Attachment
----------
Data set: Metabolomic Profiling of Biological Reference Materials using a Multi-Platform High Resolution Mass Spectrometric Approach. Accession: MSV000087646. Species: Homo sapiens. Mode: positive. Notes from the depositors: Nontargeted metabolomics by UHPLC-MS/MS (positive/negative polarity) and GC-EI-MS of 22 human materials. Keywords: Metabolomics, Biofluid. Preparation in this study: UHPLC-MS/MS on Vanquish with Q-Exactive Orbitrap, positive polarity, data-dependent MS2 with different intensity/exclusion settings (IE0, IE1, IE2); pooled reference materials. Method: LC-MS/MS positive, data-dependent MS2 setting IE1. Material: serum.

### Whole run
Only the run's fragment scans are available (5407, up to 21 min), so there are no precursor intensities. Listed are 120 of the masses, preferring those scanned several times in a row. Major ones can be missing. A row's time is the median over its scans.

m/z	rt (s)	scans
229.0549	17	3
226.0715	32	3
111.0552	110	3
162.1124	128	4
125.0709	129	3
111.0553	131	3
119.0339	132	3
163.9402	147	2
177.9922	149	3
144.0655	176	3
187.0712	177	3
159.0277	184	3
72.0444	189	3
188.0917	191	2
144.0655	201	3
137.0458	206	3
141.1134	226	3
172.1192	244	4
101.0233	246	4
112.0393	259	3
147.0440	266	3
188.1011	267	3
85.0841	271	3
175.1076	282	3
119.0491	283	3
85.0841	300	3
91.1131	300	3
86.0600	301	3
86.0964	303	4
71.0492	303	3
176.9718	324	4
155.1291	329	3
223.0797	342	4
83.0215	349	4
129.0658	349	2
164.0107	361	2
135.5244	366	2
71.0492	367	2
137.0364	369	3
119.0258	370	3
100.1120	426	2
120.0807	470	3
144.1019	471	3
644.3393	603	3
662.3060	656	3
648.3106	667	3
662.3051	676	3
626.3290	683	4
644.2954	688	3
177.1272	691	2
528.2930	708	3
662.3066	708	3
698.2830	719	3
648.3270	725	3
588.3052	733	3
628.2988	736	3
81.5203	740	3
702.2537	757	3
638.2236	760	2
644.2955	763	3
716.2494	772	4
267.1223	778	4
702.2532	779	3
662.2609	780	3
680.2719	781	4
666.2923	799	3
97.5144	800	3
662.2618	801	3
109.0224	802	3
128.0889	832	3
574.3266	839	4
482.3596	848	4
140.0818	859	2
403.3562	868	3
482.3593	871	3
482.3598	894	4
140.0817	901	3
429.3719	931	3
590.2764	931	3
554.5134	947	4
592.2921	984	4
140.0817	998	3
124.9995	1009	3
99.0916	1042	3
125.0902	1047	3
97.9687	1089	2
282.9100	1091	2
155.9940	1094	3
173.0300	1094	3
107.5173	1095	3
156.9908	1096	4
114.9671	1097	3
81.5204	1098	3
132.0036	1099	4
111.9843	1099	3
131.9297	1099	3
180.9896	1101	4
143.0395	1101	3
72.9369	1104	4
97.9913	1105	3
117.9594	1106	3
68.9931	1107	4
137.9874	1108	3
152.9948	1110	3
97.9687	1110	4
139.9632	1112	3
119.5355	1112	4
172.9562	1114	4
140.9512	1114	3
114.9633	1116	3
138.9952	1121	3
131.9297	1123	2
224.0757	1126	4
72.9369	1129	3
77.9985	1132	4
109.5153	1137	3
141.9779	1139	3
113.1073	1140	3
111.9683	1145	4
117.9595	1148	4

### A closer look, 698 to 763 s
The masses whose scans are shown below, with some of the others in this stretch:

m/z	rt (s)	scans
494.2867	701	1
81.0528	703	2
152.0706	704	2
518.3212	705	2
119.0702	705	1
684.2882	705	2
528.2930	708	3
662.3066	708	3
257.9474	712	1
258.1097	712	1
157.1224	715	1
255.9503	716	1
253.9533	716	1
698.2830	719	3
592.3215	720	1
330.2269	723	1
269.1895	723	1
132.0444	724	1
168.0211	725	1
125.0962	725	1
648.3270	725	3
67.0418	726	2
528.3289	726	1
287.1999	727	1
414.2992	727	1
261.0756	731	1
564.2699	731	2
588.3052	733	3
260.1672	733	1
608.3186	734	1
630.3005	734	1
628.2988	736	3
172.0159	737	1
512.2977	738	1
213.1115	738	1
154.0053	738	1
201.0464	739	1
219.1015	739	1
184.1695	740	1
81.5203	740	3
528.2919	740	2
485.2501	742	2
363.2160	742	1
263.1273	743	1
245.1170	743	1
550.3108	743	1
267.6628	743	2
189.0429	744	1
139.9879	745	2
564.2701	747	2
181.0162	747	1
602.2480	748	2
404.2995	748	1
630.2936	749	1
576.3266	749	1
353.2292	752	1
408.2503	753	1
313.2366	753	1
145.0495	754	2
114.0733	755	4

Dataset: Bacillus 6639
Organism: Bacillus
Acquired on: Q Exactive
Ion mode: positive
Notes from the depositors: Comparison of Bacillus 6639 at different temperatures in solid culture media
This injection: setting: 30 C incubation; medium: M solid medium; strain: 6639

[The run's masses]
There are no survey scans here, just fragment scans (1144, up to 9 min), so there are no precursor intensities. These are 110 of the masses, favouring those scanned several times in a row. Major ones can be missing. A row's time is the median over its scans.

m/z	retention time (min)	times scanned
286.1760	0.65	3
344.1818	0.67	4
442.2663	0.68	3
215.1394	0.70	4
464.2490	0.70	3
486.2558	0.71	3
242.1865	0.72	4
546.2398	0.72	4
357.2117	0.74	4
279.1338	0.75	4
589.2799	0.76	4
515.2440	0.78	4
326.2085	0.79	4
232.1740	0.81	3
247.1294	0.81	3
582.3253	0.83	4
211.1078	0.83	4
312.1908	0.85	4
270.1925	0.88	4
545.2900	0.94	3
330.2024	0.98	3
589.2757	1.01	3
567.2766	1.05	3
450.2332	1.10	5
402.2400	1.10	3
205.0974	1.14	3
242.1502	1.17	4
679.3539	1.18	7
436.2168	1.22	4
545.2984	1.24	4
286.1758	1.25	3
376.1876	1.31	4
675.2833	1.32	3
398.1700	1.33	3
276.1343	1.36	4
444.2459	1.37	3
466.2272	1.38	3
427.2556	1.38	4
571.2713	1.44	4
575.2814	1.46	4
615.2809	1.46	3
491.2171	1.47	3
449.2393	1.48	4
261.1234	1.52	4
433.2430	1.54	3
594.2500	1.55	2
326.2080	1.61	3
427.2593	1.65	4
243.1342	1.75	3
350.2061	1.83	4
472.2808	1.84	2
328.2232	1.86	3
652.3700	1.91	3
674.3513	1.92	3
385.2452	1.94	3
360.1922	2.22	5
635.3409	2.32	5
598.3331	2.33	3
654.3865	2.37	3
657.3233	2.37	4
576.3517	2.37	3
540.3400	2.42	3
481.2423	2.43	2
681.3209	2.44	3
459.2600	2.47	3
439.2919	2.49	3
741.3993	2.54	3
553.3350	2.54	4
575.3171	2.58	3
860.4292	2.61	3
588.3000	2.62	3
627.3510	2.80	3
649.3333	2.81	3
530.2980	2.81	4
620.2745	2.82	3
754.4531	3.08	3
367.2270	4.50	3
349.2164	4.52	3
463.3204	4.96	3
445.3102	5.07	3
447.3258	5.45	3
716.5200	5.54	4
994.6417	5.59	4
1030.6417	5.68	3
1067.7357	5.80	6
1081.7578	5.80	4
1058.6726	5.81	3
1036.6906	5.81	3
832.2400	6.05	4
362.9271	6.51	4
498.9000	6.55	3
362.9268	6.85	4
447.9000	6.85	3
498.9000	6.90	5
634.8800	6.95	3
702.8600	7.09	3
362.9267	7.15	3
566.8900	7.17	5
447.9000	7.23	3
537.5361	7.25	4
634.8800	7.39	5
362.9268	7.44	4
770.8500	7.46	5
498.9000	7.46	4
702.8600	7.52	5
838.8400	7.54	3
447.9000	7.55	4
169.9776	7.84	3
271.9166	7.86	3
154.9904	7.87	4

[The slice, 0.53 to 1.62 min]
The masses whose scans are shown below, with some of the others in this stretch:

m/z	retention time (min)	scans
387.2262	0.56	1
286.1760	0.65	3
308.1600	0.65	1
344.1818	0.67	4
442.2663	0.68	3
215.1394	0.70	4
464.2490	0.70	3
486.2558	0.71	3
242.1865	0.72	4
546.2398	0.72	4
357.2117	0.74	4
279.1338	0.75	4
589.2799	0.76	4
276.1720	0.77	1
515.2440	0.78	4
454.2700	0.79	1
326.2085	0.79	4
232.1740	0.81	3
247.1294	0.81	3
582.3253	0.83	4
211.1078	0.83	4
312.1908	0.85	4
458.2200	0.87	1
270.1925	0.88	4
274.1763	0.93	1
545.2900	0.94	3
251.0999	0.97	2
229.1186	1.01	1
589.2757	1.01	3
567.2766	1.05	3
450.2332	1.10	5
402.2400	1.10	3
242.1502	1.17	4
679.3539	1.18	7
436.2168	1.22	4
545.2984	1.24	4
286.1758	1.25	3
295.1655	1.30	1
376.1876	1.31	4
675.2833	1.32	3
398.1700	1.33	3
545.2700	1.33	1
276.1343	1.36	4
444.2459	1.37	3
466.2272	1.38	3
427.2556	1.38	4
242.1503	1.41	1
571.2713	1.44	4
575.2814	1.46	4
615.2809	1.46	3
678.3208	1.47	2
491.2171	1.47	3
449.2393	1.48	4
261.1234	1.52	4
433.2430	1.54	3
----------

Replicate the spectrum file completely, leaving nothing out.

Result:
Data set: Metabolomic Profiling of Biological Reference Materials using a Multi-Platform High Resolution Mass Spectrometric Approach. Accession: MSV000087646. Species: Homo sapiens. Mode: positive. Notes from the depositors: Nontargeted metabolomics by UHPLC-MS/MS (positive/negative polarity) and GC-EI-MS of 22 human materials. Keywords: Metabolomics, Biofluid. Preparation in this study: UHPLC-MS/MS on Vanquish with Q-Exactive Orbitrap, positive polarity, data-dependent MS2 with different intensity/exclusion settings (IE0, IE1, IE2); pooled reference materials. Method: LC-MS/MS positive, data-dependent MS2 setting IE1. Material: serum.

### Whole run
Only the run's fragment scans are available (5407, up to 21 min), so there are no precursor intensities. Listed are 120 of the masses, preferring those scanned several times in a row. Major ones can be missing. A row's time is the median over its scans.

m/z	rt (s)	scans
229.0549	17	3
226.0715	32	3
111.0552	110	3
162.1124	128	4
125.0709	129	3
111.0553	131	3
119.0339	132	3
163.9402	147	2
177.9922	149	3
144.0655	176	3
187.0712	177	3
159.0277	184	3
72.0444	189	3
188.0917	191	2
144.0655	201	3
137.0458	206	3
141.1134	226	3
172.1192	244	4
101.0233	246	4
112.0393	259	3
147.0440	266	3
188.1011	267	3
85.0841	271	3
175.1076	282	3
119.0491	283	3
85.0841	300	3
91.1131	300	3
86.0600	301	3
86.0964	303	4
71.0492	303	3
176.9718	324	4
155.1291	329	3
223.0797	342	4
83.0215	349	4
129.0658	349	2
164.0107	361	2
135.5244	366	2
71.0492	367	2
137.0364	369	3
119.0258	370	3
100.1120	426	2
120.0807	470	3
144.1019	471	3
644.3393	603	3
662.3060	656	3
648.3106	667	3
662.3051	676	3
626.3290	683	4
644.2954	688	3
177.1272	691	2
528.2930	708	3
662.3066	708	3
698.2830	719	3
648.3270	725	3
588.3052	733	3
628.2988	736	3
81.5203	740	3
702.2537	757	3
638.2236	760	2
644.2955	763	3
716.2494	772	4
267.1223	778	4
702.2532	779	3
662.2609	780	3
680.2719	781	4
666.2923	799	3
97.5144	800	3
662.2618	801	3
109.0224	802	3
128.0889	832	3
574.3266	839	4
482.3596	848	4
140.0818	859	2
403.3562	868	3
482.3593	871	3
482.3598	894	4
140.0817	901	3
429.3719	931	3
590.2764	931	3
554.5134	947	4
592.2921	984	4
140.0817	998	3
124.9995	1009	3
99.0916	1042	3
125.0902	1047	3
97.9687	1089	2
282.9100	1091	2
155.9940	1094	3
173.0300	1094	3
107.5173	1095	3
156.9908	1096	4
114.9671	1097	3
81.5204	1098	3
132.0036	1099	4
111.9843	1099	3
131.9297	1099	3
180.9896	1101	4
143.0395	1101	3
72.9369	1104	4
97.9913	1105	3
117.9594	1106	3
68.9931	1107	4
137.9874	1108	3
152.9948	1110	3
97.9687	1110	4
139.9632	1112	3
119.5355	1112	4
172.9562	1114	4
140.9512	1114	3
114.9633	1116	3
138.9952	1121	3
131.9297	1123	2
224.0757	1126	4
72.9369	1129	3
77.9985	1132	4
109.5153	1137	3
141.9779	1139	3
113.1073	1140	3
111.9683	1145	4
117.9595	1148	4

### A closer look, 698 to 763 s
The masses whose scans are shown below, with some of the others in this stretch:

m/z	rt (s)	scans
494.2867	701	1
81.0528	703	2
152.0706	704	2
518.3212	705	2
119.0702	705	1
684.2882	705	2
528.2930	708	3
662.3066	708	3
257.9474	712	1
258.1097	712	1
157.1224	715	1
255.9503	716	1
253.9533	716	1
698.2830	719	3
592.3215	720	1
330.2269	723	1
269.1895	723	1
132.0444	724	1
168.0211	725	1
125.0962	725	1
648.3270	725	3
67.0418	726	2
528.3289	726	1
287.1999	727	1
414.2992	727	1
261.0756	731	1
564.2699	731	2
588.3052	733	3
260.1672	733	1
608.3186	734	1
630.3005	734	1
628.2988	736	3
172.0159	737	1
512.2977	738	1
213.1115	738	1
154.0053	738	1
201.0464	739	1
219.1015	739	1
184.1695	740	1
81.5203	740	3
528.2919	740	2
485.2501	742	2
363.2160	742	1
263.1273	743	1
245.1170	743	1
550.3108	743	1
267.6628	743	2
189.0429	744	1
139.9879	745	2
564.2701	747	2
181.0162	747	1
602.2480	748	2
404.2995	748	1
630.2936	749	1
576.3266	749	1
353.2292	752	1
408.2503	753	1
313.2366	753	1
145.0495	754	2
114.0733	755	4

Dataset: Bacillus 6639
Organism: Bacillus
Acquired on: Q Exactive
Ion mode: positive
Notes from the depositors: Comparison of Bacillus 6639 at different temperatures in solid culture media
This injection: setting: 30 C incubation; medium: M solid medium; strain: 6639

[The run's masses]
There are no survey scans here, just fragment scans (1144, up to 9 min), so there are no precursor intensities. These are 110 of the masses, favouring those scanned several times in a row. Major ones can be missing. A row's time is the median over its scans.

m/z	retention time (min)	times scanned
286.1760	0.65	3
344.1818	0.67	4
442.2663	0.68	3
215.1394	0.70	4
464.2490	0.70	3
486.2558	0.71	3
242.1865	0.72	4
546.2398	0.72	4
357.2117	0.74	4
279.1338	0.75	4
589.2799	0.76	4
515.2440	0.78	4
326.2085	0.79	4
232.1740	0.81	3
247.1294	0.81	3
582.3253	0.83	4
211.1078	0.83	4
312.1908	0.85	4
270.1925	0.88	4
545.2900	0.94	3
330.2024	0.98	3
589.2757	1.01	3
567.2766	1.05	3
450.2332	1.10	5
402.2400	1.10	3
205.0974	1.14	3
242.1502	1.17	4
679.3539	1.18	7
436.2168	1.22	4
545.2984	1.24	4
286.1758	1.25	3
376.1876	1.31	4
675.2833	1.32	3
398.1700	1.33	3
276.1343	1.36	4
444.2459	1.37	3
466.2272	1.38	3
427.2556	1.38	4
571.2713	1.44	4
575.2814	1.46	4
615.2809	1.46	3
491.2171	1.47	3
449.2393	1.48	4
261.1234	1.52	4
433.2430	1.54	3
594.2500	1.55	2
326.2080	1.61	3
427.2593	1.65	4
243.1342	1.75	3
350.2061	1.83	4
472.2808	1.84	2
328.2232	1.86	3
652.3700	1.91	3
674.3513	1.92	3
385.2452	1.94	3
360.1922	2.22	5
635.3409	2.32	5
598.3331	2.33	3
654.3865	2.37	3
657.3233	2.37	4
576.3517	2.37	3
540.3400	2.42	3
481.2423	2.43	2
681.3209	2.44	3
459.2600	2.47	3
439.2919	2.49	3
741.3993	2.54	3
553.3350	2.54	4
575.3171	2.58	3
860.4292	2.61	3
588.3000	2.62	3
627.3510	2.80	3
649.3333	2.81	3
530.2980	2.81	4
620.2745	2.82	3
754.4531	3.08	3
367.2270	4.50	3
349.2164	4.52	3
463.3204	4.96	3
445.3102	5.07	3
447.3258	5.45	3
716.5200	5.54	4
994.6417	5.59	4
1030.6417	5.68	3
1067.7357	5.80	6
1081.7578	5.80	4
1058.6726	5.81	3
1036.6906	5.81	3
832.2400	6.05	4
362.9271	6.51	4
498.9000	6.55	3
362.9268	6.85	4
447.9000	6.85	3
498.9000	6.90	5
634.8800	6.95	3
702.8600	7.09	3
362.9267	7.15	3
566.8900	7.17	5
447.9000	7.23	3
537.5361	7.25	4
634.8800	7.39	5
362.9268	7.44	4
770.8500	7.46	5
498.9000	7.46	4
702.8600	7.52	5
838.8400	7.54	3
447.9000	7.55	4
169.9776	7.84	3
271.9166	7.86	3
154.9904	7.87	4

[The slice, 0.53 to 1.62 min]
The masses whose scans are shown below, with some of the others in this stretch:

m/z	retention time (min)	scans
387.2262	0.56	1
286.1760	0.65	3
308.1600	0.65	1
344.1818	0.67	4
442.2663	0.68	3
215.1394	0.70	4
464.2490	0.70	3
486.2558	0.71	3
242.1865	0.72	4
546.2398	0.72	4
357.2117	0.74	4
279.1338	0.75	4
589.2799	0.76	4
276.1720	0.77	1
515.2440	0.78	4
454.2700	0.79	1
326.2085	0.79	4
232.1740	0.81	3
247.1294	0.81	3
582.3253	0.83	4
211.1078	0.83	4
312.1908	0.85	4
458.2200	0.87	1
270.1925	0.88	4
274.1763	0.93	1
545.2900	0.94	3
251.0999	0.97	2
229.1186	1.01	1
589.2757	1.01	3
567.2766	1.05	3
450.2332	1.10	5
402.2400	1.10	3
242.1502	1.17	4
679.3539	1.18	7
436.2168	1.22	4
545.2984	1.24	4
286.1758	1.25	3
295.1655	1.30	1
376.1876	1.31	4
675.2833	1.32	3
398.1700	1.33	3
545.2700	1.33	1
276.1343	1.36	4
444.2459	1.37	3
466.2272	1.38	3
427.2556	1.38	4
242.1503	1.41	1
571.2713	1.44	4
575.2814	1.46	4
615.2809	1.46	3
678.3208	1.47	2
491.2171	1.47	3
449.2393	1.48	4
261.1234	1.52	4
433.2430	1.54	3